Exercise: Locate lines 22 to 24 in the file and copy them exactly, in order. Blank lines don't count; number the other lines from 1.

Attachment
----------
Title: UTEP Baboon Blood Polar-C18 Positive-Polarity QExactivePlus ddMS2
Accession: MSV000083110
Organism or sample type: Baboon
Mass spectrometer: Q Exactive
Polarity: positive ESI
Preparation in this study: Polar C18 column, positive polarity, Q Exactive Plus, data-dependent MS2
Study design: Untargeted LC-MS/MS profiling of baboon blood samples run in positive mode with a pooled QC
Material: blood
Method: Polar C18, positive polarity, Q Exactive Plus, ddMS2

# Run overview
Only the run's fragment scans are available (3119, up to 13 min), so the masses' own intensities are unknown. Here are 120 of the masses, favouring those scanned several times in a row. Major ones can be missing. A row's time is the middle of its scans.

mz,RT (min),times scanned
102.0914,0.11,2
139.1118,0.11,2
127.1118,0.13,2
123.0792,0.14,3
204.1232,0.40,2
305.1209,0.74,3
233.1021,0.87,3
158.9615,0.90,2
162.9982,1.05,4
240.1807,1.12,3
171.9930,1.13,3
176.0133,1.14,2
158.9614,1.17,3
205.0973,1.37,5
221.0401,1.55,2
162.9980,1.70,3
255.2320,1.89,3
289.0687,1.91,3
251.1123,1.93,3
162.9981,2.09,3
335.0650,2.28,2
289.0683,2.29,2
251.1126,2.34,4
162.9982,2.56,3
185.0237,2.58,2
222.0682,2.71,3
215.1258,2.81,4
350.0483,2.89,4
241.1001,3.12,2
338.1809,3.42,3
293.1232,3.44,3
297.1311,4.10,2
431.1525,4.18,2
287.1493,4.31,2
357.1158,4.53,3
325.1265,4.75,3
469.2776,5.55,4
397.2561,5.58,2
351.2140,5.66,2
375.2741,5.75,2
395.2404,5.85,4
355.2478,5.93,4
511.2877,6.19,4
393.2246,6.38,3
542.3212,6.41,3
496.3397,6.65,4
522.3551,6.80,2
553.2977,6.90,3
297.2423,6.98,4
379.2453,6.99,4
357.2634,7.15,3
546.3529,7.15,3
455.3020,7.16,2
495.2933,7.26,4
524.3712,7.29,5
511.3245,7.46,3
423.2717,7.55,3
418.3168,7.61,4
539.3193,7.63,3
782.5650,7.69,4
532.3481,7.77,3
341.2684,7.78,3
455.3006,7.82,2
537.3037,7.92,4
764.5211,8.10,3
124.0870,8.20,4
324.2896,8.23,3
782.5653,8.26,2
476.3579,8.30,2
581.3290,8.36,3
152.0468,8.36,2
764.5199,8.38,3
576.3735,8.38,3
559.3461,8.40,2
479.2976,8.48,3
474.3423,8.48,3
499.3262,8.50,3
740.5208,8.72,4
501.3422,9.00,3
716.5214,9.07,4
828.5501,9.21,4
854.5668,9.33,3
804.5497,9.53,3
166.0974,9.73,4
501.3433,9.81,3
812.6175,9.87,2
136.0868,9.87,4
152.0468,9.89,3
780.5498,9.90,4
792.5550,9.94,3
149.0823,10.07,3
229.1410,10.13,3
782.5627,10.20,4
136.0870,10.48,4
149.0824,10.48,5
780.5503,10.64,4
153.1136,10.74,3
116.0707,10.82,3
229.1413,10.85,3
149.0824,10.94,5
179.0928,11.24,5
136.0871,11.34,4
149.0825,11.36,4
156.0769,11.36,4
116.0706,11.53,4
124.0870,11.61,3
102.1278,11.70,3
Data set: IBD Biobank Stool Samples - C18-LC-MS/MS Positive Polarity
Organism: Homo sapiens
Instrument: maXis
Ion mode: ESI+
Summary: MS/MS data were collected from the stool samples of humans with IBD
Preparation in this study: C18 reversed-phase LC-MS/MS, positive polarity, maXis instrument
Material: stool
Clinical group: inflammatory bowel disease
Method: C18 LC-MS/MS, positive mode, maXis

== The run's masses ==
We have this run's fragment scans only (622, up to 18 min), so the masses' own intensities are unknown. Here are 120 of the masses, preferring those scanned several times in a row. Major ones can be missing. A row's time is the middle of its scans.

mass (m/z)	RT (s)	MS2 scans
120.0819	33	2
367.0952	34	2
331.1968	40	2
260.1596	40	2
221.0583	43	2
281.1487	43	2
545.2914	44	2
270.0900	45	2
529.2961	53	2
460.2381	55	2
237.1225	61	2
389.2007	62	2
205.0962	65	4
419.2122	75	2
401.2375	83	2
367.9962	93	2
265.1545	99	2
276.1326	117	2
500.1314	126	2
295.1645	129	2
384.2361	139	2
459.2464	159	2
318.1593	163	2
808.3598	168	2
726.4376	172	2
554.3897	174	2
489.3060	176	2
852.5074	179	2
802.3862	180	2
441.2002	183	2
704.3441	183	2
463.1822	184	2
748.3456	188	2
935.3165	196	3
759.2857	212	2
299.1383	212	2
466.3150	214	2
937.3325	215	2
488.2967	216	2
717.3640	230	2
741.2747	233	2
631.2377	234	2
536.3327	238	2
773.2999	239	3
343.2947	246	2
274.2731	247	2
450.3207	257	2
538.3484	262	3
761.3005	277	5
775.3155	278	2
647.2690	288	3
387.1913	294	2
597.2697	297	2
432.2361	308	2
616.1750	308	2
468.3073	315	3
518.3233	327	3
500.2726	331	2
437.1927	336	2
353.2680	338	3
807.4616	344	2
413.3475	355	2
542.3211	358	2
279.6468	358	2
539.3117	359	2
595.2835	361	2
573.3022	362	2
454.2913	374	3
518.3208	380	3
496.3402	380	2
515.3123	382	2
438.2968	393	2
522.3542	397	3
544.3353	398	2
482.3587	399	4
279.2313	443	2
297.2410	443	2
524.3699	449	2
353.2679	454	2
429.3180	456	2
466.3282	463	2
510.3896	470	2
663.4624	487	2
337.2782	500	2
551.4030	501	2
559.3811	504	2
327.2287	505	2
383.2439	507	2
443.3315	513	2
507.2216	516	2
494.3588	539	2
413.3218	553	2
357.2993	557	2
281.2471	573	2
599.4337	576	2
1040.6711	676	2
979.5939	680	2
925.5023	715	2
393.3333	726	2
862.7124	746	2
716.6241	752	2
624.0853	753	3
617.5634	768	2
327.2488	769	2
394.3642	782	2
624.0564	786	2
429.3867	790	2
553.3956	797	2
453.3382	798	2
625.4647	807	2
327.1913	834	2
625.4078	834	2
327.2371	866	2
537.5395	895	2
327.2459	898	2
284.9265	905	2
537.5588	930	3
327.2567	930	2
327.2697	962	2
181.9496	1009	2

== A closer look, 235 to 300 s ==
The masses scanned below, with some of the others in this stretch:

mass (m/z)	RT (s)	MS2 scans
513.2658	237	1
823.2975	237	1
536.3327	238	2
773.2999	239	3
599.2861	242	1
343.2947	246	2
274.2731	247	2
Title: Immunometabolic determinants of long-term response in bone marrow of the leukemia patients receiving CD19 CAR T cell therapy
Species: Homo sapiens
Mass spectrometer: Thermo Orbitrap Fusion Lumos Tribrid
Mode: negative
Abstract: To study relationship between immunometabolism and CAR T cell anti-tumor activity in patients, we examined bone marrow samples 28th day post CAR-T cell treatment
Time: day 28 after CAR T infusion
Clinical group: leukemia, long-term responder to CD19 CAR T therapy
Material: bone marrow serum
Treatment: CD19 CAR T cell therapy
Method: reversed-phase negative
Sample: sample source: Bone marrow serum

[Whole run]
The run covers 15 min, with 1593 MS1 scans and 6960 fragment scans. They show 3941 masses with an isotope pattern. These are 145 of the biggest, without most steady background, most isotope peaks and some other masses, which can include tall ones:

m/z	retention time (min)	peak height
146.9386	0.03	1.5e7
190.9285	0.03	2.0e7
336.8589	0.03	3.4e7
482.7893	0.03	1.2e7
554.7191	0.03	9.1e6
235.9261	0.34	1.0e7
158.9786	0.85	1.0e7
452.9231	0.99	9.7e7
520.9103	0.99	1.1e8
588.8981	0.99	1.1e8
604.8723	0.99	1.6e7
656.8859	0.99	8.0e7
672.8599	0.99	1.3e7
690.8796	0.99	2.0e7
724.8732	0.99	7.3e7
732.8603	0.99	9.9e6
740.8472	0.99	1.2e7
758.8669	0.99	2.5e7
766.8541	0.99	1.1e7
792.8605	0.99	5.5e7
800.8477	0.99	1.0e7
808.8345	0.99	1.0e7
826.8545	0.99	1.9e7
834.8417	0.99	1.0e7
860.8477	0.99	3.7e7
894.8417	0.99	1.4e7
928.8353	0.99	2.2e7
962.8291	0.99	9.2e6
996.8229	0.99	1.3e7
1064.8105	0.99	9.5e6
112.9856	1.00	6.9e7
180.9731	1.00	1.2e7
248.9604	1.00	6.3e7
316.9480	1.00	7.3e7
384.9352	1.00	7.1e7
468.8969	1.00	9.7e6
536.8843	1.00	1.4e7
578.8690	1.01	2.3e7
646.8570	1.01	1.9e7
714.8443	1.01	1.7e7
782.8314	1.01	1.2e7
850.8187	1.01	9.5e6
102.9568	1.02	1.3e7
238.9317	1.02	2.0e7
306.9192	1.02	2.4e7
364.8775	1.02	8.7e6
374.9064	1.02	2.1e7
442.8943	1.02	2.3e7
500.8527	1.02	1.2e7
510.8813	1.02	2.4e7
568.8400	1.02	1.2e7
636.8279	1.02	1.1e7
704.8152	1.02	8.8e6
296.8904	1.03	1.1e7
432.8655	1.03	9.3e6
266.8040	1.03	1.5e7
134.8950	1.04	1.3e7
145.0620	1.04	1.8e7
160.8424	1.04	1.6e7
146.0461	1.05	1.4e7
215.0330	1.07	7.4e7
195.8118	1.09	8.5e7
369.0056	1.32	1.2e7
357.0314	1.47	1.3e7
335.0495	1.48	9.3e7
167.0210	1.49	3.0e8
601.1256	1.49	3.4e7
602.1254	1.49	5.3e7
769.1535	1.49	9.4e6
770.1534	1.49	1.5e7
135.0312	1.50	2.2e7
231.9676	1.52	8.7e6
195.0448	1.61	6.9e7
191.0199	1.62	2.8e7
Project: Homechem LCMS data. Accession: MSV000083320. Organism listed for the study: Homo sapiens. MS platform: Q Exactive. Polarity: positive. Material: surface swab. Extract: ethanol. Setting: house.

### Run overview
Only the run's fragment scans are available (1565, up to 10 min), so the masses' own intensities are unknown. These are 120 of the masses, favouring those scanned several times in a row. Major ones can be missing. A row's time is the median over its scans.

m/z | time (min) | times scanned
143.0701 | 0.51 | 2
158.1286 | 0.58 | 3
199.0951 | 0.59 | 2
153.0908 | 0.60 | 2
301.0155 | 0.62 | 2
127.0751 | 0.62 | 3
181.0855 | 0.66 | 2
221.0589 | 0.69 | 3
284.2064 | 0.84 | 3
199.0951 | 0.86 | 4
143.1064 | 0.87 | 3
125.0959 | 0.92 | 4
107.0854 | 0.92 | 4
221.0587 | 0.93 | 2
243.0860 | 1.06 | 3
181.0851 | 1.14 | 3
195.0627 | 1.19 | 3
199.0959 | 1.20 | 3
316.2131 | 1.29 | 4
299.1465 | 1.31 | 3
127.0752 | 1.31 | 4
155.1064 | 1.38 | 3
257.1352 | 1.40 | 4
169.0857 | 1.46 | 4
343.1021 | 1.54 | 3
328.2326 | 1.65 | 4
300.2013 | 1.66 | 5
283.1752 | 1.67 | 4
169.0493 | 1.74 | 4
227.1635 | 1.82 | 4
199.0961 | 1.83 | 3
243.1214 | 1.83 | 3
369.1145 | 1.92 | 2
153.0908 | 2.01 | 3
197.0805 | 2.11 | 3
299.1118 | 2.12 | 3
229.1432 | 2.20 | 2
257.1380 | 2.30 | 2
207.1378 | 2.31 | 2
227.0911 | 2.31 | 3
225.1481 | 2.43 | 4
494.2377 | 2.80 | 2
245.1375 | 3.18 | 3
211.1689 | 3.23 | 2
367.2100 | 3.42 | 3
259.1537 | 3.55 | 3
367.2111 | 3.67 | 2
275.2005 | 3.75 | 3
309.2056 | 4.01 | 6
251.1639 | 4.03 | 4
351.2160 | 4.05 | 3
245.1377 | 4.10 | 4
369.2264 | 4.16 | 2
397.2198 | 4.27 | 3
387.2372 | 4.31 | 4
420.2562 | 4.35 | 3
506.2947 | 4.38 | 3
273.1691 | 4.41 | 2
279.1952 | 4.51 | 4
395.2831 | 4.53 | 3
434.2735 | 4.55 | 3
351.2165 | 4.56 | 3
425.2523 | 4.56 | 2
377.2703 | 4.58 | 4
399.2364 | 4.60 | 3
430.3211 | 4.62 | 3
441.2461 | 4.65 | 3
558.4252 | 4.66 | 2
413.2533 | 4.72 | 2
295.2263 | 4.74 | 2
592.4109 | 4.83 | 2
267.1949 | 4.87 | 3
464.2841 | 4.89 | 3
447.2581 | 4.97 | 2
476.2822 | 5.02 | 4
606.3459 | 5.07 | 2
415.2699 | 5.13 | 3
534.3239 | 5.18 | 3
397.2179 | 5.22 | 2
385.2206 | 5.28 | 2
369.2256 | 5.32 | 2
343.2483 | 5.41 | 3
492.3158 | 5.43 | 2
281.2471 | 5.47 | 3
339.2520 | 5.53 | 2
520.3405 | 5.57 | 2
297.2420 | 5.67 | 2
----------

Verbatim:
240.1807,1.12,3
171.9930,1.13,3
176.0133,1.14,2